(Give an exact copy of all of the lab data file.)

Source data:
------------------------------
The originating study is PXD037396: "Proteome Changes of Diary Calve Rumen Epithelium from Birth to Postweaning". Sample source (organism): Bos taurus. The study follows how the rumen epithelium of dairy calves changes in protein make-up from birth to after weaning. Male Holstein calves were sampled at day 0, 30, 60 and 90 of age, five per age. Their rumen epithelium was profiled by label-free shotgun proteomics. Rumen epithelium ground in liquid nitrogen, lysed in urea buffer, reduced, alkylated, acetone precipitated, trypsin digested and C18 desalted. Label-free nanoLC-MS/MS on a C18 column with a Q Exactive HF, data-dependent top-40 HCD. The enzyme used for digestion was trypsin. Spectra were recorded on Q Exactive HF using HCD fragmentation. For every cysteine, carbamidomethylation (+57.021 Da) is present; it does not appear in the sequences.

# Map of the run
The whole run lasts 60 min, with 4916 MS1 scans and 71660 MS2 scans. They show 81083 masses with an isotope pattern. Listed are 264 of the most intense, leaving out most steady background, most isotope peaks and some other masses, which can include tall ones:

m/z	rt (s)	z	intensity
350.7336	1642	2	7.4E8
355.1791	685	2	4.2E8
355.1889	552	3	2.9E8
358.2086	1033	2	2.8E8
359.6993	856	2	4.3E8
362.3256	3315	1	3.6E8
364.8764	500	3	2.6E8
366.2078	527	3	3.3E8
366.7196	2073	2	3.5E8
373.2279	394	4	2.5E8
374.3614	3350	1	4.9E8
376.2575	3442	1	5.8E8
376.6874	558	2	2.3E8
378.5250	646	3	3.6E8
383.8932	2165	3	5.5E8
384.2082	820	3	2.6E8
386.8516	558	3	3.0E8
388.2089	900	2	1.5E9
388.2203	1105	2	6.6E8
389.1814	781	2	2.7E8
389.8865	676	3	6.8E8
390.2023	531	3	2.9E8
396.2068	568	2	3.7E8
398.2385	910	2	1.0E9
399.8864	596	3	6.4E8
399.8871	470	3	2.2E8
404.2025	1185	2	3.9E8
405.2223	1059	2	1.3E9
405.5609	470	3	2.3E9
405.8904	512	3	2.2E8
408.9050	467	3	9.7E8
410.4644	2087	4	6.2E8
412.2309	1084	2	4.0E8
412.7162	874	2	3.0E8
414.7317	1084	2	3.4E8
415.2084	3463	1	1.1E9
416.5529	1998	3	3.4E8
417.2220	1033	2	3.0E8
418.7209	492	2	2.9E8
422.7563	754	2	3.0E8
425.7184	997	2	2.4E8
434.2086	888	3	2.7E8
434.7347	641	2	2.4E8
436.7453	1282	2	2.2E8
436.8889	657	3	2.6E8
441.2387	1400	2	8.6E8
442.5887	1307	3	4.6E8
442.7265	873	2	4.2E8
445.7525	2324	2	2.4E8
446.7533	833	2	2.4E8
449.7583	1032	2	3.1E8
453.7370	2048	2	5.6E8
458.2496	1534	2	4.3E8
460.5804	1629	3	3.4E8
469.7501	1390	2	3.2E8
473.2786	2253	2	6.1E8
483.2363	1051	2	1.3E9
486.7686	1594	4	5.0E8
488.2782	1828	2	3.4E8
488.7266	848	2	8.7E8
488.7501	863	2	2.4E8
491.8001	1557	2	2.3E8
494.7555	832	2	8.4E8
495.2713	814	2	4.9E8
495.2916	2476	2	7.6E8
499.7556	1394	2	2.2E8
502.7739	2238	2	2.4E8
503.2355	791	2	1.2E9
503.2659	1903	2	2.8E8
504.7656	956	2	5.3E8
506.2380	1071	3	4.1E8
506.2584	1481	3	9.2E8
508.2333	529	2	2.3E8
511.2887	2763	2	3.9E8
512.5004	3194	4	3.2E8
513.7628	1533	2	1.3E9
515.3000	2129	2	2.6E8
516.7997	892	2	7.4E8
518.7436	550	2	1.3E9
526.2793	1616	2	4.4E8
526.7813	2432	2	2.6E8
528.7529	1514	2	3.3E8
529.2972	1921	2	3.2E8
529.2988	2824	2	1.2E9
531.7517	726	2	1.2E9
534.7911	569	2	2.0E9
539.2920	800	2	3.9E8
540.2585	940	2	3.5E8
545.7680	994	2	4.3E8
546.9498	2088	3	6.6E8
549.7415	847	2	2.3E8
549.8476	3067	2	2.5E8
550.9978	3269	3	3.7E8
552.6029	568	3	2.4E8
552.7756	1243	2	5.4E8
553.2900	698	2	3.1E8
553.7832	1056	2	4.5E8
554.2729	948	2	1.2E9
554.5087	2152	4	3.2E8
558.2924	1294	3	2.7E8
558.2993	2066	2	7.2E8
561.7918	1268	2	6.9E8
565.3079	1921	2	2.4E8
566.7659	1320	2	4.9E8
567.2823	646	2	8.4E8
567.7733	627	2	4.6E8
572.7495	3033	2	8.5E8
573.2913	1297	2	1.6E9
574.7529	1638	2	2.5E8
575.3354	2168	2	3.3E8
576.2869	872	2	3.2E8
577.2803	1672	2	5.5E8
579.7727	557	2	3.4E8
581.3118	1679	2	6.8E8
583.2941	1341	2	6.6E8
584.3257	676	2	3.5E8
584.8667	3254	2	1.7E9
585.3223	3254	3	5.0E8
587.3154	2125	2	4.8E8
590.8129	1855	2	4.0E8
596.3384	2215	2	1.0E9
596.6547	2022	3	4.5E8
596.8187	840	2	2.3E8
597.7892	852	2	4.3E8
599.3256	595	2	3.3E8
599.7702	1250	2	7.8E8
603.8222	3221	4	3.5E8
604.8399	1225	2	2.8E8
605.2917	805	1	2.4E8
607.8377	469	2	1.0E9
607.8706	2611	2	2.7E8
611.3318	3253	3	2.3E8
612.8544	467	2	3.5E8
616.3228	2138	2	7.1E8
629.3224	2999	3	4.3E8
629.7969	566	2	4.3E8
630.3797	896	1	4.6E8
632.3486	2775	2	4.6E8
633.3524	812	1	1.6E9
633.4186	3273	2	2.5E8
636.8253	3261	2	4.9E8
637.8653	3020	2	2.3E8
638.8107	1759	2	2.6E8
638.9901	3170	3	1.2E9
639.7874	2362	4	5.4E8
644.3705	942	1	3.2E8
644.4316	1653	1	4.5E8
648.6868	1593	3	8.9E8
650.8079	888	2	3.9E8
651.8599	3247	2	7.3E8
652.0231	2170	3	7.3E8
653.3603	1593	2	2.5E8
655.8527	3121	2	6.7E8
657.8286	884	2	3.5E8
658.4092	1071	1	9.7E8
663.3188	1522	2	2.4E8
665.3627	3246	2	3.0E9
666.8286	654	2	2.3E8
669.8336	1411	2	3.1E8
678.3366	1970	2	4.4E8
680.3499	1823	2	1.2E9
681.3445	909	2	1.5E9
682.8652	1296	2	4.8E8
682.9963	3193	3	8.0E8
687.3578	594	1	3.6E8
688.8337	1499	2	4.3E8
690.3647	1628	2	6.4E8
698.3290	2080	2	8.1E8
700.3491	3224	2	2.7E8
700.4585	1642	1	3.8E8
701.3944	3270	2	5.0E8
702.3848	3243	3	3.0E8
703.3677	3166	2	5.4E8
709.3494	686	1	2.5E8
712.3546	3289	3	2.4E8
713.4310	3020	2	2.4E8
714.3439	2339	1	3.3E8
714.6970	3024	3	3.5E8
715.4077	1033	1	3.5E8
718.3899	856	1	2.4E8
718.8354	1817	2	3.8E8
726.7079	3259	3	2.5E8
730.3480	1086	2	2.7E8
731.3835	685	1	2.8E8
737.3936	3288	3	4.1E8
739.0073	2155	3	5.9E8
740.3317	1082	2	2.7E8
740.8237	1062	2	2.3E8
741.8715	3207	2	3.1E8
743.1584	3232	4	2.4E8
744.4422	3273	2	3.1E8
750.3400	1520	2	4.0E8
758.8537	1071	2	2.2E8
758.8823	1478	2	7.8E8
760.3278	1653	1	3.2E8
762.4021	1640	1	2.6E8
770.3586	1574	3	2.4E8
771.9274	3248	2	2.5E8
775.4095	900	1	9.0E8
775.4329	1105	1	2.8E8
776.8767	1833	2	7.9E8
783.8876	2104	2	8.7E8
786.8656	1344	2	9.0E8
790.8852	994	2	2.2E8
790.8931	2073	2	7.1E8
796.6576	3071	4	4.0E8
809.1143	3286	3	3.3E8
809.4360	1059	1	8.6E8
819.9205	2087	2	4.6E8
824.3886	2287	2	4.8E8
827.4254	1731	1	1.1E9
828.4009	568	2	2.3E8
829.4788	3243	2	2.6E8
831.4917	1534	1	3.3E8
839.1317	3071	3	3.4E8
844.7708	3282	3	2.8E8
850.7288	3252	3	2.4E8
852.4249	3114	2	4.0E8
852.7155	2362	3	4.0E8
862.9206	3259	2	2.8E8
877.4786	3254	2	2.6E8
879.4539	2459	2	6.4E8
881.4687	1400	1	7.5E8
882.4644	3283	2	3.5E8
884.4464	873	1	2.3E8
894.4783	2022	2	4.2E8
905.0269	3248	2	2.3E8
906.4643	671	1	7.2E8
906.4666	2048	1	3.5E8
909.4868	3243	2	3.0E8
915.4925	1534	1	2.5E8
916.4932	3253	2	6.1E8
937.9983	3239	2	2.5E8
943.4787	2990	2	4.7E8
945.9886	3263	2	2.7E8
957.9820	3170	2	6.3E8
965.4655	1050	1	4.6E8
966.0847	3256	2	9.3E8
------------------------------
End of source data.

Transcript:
The originating study is PXD037396: "Proteome Changes of Diary Calve Rumen Epithelium from Birth to Postweaning". Sample source (organism): Bos taurus. The study follows how the rumen epithelium of dairy calves changes in protein make-up from birth to after weaning. Male Holstein calves were sampled at day 0, 30, 60 and 90 of age, five per age. Their rumen epithelium was profiled by label-free shotgun proteomics. Rumen epithelium ground in liquid nitrogen, lysed in urea buffer, reduced, alkylated, acetone precipitated, trypsin digested and C18 desalted. Label-free nanoLC-MS/MS on a C18 column with a Q Exactive HF, data-dependent top-40 HCD. The enzyme used for digestion was trypsin. Spectra were recorded on Q Exactive HF using HCD fragmentation. For every cysteine, carbamidomethylation (+57.021 Da) is present; it does not appear in the sequences.

# Map of the run
The whole run lasts 60 min, with 4916 MS1 scans and 71660 MS2 scans. They show 81083 masses with an isotope pattern. Listed are 264 of the most intense, leaving out most steady background, most isotope peaks and some other masses, which can include tall ones:

m/z	rt (s)	z	intensity
350.7336	1642	2	7.4E8
355.1791	685	2	4.2E8
355.1889	552	3	2.9E8
358.2086	1033	2	2.8E8
359.6993	856	2	4.3E8
362.3256	3315	1	3.6E8
364.8764	500	3	2.6E8
366.2078	527	3	3.3E8
366.7196	2073	2	3.5E8
373.2279	394	4	2.5E8
374.3614	3350	1	4.9E8
376.2575	3442	1	5.8E8
376.6874	558	2	2.3E8
378.5250	646	3	3.6E8
383.8932	2165	3	5.5E8
384.2082	820	3	2.6E8
386.8516	558	3	3.0E8
388.2089	900	2	1.5E9
388.2203	1105	2	6.6E8
389.1814	781	2	2.7E8
389.8865	676	3	6.8E8
390.2023	531	3	2.9E8
396.2068	568	2	3.7E8
398.2385	910	2	1.0E9
399.8864	596	3	6.4E8
399.8871	470	3	2.2E8
404.2025	1185	2	3.9E8
405.2223	1059	2	1.3E9
405.5609	470	3	2.3E9
405.8904	512	3	2.2E8
408.9050	467	3	9.7E8
410.4644	2087	4	6.2E8
412.2309	1084	2	4.0E8
412.7162	874	2	3.0E8
414.7317	1084	2	3.4E8
415.2084	3463	1	1.1E9
416.5529	1998	3	3.4E8
417.2220	1033	2	3.0E8
418.7209	492	2	2.9E8
422.7563	754	2	3.0E8
425.7184	997	2	2.4E8
434.2086	888	3	2.7E8
434.7347	641	2	2.4E8
436.7453	1282	2	2.2E8
436.8889	657	3	2.6E8
441.2387	1400	2	8.6E8
442.5887	1307	3	4.6E8
442.7265	873	2	4.2E8
445.7525	2324	2	2.4E8
446.7533	833	2	2.4E8
449.7583	1032	2	3.1E8
453.7370	2048	2	5.6E8
458.2496	1534	2	4.3E8
460.5804	1629	3	3.4E8
469.7501	1390	2	3.2E8
473.2786	2253	2	6.1E8
483.2363	1051	2	1.3E9
486.7686	1594	4	5.0E8
488.2782	1828	2	3.4E8
488.7266	848	2	8.7E8
488.7501	863	2	2.4E8
491.8001	1557	2	2.3E8
494.7555	832	2	8.4E8
495.2713	814	2	4.9E8
495.2916	2476	2	7.6E8
499.7556	1394	2	2.2E8
502.7739	2238	2	2.4E8
503.2355	791	2	1.2E9
503.2659	1903	2	2.8E8
504.7656	956	2	5.3E8
506.2380	1071	3	4.1E8
506.2584	1481	3	9.2E8
508.2333	529	2	2.3E8
511.2887	2763	2	3.9E8
512.5004	3194	4	3.2E8
513.7628	1533	2	1.3E9
515.3000	2129	2	2.6E8
516.7997	892	2	7.4E8
518.7436	550	2	1.3E9
526.2793	1616	2	4.4E8
526.7813	2432	2	2.6E8
528.7529	1514	2	3.3E8
529.2972	1921	2	3.2E8
529.2988	2824	2	1.2E9
531.7517	726	2	1.2E9
534.7911	569	2	2.0E9
539.2920	800	2	3.9E8
540.2585	940	2	3.5E8
545.7680	994	2	4.3E8
546.9498	2088	3	6.6E8
549.7415	847	2	2.3E8
549.8476	3067	2	2.5E8
550.9978	3269	3	3.7E8
552.6029	568	3	2.4E8
552.7756	1243	2	5.4E8
553.2900	698	2	3.1E8
553.7832	1056	2	4.5E8
554.2729	948	2	1.2E9
554.5087	2152	4	3.2E8
558.2924	1294	3	2.7E8
558.2993	2066	2	7.2E8
561.7918	1268	2	6.9E8
565.3079	1921	2	2.4E8
566.7659	1320	2	4.9E8
567.2823	646	2	8.4E8
567.7733	627	2	4.6E8
572.7495	3033	2	8.5E8
573.2913	1297	2	1.6E9
574.7529	1638	2	2.5E8
575.3354	2168	2	3.3E8
576.2869	872	2	3.2E8
577.2803	1672	2	5.5E8
579.7727	557	2	3.4E8
581.3118	1679	2	6.8E8
583.2941	1341	2	6.6E8
584.3257	676	2	3.5E8
584.8667	3254	2	1.7E9
585.3223	3254	3	5.0E8
587.3154	2125	2	4.8E8
590.8129	1855	2	4.0E8
596.3384	2215	2	1.0E9
596.6547	2022	3	4.5E8
596.8187	840	2	2.3E8
597.7892	852	2	4.3E8
599.3256	595	2	3.3E8
599.7702	1250	2	7.8E8
603.8222	3221	4	3.5E8
604.8399	1225	2	2.8E8
605.2917	805	1	2.4E8
607.8377	469	2	1.0E9
607.8706	2611	2	2.7E8
611.3318	3253	3	2.3E8
612.8544	467	2	3.5E8
616.3228	2138	2	7.1E8
629.3224	2999	3	4.3E8
629.7969	566	2	4.3E8
630.3797	896	1	4.6E8
632.3486	2775	2	4.6E8
633.3524	812	1	1.6E9
633.4186	3273	2	2.5E8
636.8253	3261	2	4.9E8
637.8653	3020	2	2.3E8
638.8107	1759	2	2.6E8
638.9901	3170	3	1.2E9
639.7874	2362	4	5.4E8
644.3705	942	1	3.2E8
644.4316	1653	1	4.5E8
648.6868	1593	3	8.9E8
650.8079	888	2	3.9E8
651.8599	3247	2	7.3E8
652.0231	2170	3	7.3E8
653.3603	1593	2	2.5E8
655.8527	3121	2	6.7E8
657.8286	884	2	3.5E8
658.4092	1071	1	9.7E8
663.3188	1522	2	2.4E8
665.3627	3246	2	3.0E9
666.8286	654	2	2.3E8
669.8336	1411	2	3.1E8
678.3366	1970	2	4.4E8
680.3499	1823	2	1.2E9
681.3445	909	2	1.5E9
682.8652	1296	2	4.8E8
682.9963	3193	3	8.0E8
687.3578	594	1	3.6E8
688.8337	1499	2	4.3E8
690.3647	1628	2	6.4E8
698.3290	2080	2	8.1E8
700.3491	3224	2	2.7E8
700.4585	1642	1	3.8E8
701.3944	3270	2	5.0E8
702.3848	3243	3	3.0E8
703.3677	3166	2	5.4E8
709.3494	686	1	2.5E8
712.3546	3289	3	2.4E8
713.4310	3020	2	2.4E8
714.3439	2339	1	3.3E8
714.6970	3024	3	3.5E8
715.4077	1033	1	3.5E8
718.3899	856	1	2.4E8
718.8354	1817	2	3.8E8
726.7079	3259	3	2.5E8
730.3480	1086	2	2.7E8
731.3835	685	1	2.8E8
737.3936	3288	3	4.1E8
739.0073	2155	3	5.9E8
740.3317	1082	2	2.7E8
740.8237	1062	2	2.3E8
741.8715	3207	2	3.1E8
743.1584	3232	4	2.4E8
744.4422	3273	2	3.1E8
750.3400	1520	2	4.0E8
758.8537	1071	2	2.2E8
758.8823	1478	2	7.8E8
760.3278	1653	1	3.2E8
762.4021	1640	1	2.6E8
770.3586	1574	3	2.4E8
771.9274	3248	2	2.5E8
775.4095	900	1	9.0E8
775.4329	1105	1	2.8E8
776.8767	1833	2	7.9E8
783.8876	2104	2	8.7E8
786.8656	1344	2	9.0E8
790.8852	994	2	2.2E8
790.8931	2073	2	7.1E8
796.6576	3071	4	4.0E8
809.1143	3286	3	3.3E8
809.4360	1059	1	8.6E8
819.9205	2087	2	4.6E8
824.3886	2287	2	4.8E8
827.4254	1731	1	1.1E9
828.4009	568	2	2.3E8
829.4788	3243	2	2.6E8
831.4917	1534	1	3.3E8
839.1317	3071	3	3.4E8
844.7708	3282	3	2.8E8
850.7288	3252	3	2.4E8
852.4249	3114	2	4.0E8
852.7155	2362	3	4.0E8
862.9206	3259	2	2.8E8
877.4786	3254	2	2.6E8
879.4539	2459	2	6.4E8
881.4687	1400	1	7.5E8
882.4644	3283	2	3.5E8
884.4464	873	1	2.3E8
894.4783	2022	2	4.2E8
905.0269	3248	2	2.3E8
906.4643	671	1	7.2E8
906.4666	2048	1	3.5E8
909.4868	3243	2	3.0E8
915.4925	1534	1	2.5E8
916.4932	3253	2	6.1E8
937.9983	3239	2	2.5E8
943.4787	2990	2	4.7E8
945.9886	3263	2	2.7E8
957.9820	3170	2	6.3E8
965.4655	1050	1	4.6E8
966.0847	3256	2	9.3E8